I think to notify a religion, you should start by life of its Prophet. I believe in this rather than going in depth with someone who is scared from Islam by strong media. I think the story of Prophet Muhammad (May God's peace and blessings be upon him), as in "The Message" was valuable more than 10 books defending Islamic law.

For those want to know what Islam is. Even, for those deny or fight Islam. For those converted to Islam or wants to be Muslims. For those being Muslims since birth. If we want to renew our belief and replenish our faith, read the story of Prophet Muhammad (May God's peace and blessings be upon him) again, you will restart with (No God but Allah….you will be reborn….you will weep while memorizing the hard times in his life to complete the message of Islam. Then, you, your family, your community became Muslim easily today. But, you may ask yourself: what I offered for prophet and for Islam?  We are not Muslims by nativity, but with our heart, soul, mind, and our ACTIONS (Behaviors, manners, deeds, …..). We should not be far away from True Islam, Quran, and footsteps of Prophet Muhammad (May God's peace and blessings be upon him). If your current behavior does not reward this great long journey by Prophet Muhammad (May God's peace and blessings be upon him), think again.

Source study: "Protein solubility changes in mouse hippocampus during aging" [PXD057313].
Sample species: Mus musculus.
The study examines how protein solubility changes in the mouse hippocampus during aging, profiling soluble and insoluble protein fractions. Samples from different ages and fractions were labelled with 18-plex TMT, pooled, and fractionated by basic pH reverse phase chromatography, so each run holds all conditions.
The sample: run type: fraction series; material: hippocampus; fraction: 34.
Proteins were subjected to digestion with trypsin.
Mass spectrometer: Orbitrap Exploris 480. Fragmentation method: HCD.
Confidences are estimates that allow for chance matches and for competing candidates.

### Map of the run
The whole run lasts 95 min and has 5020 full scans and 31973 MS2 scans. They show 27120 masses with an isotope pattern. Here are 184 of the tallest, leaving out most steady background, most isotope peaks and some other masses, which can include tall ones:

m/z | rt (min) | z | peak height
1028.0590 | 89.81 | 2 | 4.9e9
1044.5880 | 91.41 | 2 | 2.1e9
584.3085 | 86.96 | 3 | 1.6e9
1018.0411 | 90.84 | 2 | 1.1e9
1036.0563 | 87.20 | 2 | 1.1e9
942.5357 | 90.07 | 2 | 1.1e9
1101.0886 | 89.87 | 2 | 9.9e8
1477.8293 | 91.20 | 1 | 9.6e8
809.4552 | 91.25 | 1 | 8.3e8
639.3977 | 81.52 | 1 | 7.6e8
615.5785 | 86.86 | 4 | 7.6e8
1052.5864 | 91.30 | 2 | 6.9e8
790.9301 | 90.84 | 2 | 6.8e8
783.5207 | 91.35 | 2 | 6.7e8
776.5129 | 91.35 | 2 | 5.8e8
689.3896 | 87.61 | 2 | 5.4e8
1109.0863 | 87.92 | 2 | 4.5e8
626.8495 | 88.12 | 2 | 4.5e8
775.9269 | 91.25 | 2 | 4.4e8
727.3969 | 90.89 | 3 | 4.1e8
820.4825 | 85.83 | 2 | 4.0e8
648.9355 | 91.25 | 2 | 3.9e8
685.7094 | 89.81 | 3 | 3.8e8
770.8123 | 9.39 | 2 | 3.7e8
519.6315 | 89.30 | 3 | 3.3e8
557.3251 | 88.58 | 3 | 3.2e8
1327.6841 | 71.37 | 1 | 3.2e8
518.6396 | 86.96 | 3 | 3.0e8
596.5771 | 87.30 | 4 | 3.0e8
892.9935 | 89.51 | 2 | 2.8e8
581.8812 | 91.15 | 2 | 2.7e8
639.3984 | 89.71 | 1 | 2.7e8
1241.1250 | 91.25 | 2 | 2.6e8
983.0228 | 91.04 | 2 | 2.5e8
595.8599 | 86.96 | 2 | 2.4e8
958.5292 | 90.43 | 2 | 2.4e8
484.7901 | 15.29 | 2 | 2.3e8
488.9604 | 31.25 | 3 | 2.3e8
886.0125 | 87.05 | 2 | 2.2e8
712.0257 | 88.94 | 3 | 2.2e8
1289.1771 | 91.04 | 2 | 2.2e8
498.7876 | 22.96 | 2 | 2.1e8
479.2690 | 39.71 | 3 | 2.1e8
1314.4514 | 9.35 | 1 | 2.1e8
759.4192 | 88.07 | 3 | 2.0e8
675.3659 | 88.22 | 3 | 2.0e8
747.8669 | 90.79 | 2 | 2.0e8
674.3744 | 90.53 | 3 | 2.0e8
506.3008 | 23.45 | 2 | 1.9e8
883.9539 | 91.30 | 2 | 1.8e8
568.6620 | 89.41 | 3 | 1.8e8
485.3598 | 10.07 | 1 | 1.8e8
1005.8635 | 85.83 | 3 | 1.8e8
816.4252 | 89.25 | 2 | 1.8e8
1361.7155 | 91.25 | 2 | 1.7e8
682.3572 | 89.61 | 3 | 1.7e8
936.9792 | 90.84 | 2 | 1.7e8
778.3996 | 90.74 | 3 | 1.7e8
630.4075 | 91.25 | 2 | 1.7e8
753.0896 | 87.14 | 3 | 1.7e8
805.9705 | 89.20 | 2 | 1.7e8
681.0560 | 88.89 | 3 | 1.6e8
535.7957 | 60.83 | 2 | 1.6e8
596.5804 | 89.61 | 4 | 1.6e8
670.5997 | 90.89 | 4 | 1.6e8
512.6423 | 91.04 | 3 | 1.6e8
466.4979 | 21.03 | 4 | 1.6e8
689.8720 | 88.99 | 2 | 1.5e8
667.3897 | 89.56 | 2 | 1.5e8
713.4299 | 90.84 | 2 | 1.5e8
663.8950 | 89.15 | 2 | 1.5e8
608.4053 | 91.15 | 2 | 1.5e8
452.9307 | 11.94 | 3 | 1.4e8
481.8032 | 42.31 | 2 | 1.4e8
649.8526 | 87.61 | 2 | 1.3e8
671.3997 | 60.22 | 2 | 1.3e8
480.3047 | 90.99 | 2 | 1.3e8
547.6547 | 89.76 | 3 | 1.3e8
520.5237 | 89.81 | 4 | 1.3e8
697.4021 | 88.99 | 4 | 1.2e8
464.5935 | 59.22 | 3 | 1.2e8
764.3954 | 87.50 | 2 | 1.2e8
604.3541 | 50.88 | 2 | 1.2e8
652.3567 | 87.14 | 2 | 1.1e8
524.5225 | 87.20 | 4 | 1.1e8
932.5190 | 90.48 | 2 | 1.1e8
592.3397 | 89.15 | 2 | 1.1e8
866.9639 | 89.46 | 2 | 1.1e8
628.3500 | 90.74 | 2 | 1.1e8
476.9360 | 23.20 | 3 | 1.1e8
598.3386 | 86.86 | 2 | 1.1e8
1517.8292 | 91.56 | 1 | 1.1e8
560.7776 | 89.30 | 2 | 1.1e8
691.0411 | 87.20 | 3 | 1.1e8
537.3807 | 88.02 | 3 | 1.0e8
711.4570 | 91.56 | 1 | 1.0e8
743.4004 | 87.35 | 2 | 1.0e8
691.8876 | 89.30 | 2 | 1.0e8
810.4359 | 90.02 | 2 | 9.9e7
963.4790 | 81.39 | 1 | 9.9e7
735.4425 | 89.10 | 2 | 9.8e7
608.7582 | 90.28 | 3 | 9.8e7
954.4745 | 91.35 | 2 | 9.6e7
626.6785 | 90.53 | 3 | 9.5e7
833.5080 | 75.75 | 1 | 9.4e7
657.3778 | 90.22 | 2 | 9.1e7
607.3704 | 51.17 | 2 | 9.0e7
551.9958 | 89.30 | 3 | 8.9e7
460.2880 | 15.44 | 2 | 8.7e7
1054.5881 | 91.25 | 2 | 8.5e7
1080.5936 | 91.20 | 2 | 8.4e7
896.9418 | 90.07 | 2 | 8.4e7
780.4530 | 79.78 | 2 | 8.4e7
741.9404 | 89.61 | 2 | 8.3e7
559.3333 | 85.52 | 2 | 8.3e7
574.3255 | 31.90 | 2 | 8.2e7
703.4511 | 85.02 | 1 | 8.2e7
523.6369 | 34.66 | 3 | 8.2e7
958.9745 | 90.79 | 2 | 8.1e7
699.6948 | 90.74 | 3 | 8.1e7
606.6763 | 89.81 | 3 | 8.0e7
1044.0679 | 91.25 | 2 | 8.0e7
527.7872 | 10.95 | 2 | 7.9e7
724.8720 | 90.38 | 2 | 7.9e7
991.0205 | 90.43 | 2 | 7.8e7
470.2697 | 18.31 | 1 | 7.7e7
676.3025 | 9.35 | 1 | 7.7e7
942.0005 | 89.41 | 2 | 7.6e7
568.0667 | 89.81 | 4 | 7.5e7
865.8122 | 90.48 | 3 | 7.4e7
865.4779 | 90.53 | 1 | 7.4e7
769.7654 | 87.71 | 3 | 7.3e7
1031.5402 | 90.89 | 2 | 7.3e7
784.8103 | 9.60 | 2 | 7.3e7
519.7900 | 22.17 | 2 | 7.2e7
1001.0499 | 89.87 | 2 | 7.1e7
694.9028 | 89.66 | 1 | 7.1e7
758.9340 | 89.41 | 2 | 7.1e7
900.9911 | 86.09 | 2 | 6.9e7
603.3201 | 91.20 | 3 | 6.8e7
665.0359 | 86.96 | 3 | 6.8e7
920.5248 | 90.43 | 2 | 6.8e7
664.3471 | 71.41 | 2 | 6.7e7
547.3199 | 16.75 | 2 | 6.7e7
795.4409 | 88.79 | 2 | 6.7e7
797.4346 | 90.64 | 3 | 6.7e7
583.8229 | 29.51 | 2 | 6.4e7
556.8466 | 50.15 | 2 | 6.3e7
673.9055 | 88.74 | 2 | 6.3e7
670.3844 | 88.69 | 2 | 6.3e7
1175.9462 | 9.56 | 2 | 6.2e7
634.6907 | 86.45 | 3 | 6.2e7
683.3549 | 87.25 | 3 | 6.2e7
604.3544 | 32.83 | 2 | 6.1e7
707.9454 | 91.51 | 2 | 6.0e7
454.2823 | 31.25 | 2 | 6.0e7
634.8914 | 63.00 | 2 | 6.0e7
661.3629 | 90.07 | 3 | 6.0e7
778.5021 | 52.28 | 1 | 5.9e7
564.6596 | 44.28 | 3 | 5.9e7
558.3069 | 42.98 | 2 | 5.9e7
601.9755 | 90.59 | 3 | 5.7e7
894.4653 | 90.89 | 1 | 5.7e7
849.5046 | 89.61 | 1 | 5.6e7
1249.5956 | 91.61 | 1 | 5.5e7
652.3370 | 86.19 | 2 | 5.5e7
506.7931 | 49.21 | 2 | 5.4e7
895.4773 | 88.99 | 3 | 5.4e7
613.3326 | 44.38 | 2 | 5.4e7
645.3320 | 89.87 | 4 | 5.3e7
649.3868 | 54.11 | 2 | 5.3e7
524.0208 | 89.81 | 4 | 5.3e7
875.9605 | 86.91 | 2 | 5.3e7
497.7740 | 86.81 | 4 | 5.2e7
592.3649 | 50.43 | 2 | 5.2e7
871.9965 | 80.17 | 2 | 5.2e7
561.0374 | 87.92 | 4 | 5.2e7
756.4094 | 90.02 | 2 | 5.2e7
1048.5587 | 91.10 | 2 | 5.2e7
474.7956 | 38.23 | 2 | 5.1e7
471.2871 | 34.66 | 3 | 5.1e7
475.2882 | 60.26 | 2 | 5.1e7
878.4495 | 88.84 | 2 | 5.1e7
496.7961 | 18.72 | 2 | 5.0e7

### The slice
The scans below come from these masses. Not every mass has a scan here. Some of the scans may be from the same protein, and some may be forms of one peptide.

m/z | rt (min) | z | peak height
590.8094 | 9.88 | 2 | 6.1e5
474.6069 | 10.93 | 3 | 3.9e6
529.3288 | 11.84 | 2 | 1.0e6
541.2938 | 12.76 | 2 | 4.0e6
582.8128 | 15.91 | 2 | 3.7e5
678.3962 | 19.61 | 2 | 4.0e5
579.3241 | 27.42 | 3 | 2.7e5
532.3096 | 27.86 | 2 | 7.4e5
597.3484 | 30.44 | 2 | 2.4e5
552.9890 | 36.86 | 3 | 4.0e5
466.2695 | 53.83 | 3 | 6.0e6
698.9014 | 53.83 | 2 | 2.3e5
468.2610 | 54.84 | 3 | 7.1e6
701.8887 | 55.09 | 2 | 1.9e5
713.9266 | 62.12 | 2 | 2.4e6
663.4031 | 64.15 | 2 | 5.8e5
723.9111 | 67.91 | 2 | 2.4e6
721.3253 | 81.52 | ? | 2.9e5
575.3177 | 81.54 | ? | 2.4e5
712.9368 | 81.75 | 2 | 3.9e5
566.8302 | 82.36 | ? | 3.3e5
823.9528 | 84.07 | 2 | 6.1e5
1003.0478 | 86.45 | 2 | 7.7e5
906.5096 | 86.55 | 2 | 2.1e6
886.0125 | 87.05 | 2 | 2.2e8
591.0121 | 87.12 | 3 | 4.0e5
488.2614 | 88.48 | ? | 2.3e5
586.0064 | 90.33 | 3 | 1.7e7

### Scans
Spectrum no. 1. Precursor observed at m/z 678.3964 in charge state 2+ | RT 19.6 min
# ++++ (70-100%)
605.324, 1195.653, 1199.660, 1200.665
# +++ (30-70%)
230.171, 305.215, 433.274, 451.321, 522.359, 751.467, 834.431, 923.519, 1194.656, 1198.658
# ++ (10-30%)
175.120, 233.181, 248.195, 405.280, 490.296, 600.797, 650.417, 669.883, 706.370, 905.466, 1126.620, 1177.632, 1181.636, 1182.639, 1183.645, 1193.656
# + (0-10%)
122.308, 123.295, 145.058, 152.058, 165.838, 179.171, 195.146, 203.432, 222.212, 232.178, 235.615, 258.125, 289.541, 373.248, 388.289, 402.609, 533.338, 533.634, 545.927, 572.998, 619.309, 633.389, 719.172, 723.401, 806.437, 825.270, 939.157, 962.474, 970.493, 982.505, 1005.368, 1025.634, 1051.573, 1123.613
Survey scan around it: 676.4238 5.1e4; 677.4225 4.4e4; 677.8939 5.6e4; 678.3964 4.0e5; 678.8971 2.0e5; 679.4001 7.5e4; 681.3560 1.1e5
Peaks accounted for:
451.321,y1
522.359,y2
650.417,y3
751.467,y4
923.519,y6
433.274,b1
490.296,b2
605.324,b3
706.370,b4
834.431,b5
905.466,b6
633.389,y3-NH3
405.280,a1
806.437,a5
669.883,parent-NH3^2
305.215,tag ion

I enjoyed the experience of reading books written by western Muslims. Can I ask you: Do you know the book of (AR-Raheeq Al-Makhtum-Memoirs of the Noble Prophet)?  This famous research was not written by An Arabic researcher, and was translated to many languages. This is one world, we are one Ummah. You should know about Islam from every Muslim from Europe, India, America, and Arab world.  "One Islam albeit different Muslims", as I said before in my article. 

I had written this short resume and it is dedicated to many of
my contacts and friends all over the world. I have a lot to tell about Prophet Muhammad (May God's peace and blessings be upon him), I promise to do further readings of more books. May God bless you, and kindly please do not forget me in your prayers. 

Finally, Muslim should remember, and appreciate the favors of their scholars. Prof Ramadan… Jazakum Allah khayran. جزاكم الله خيرا

I power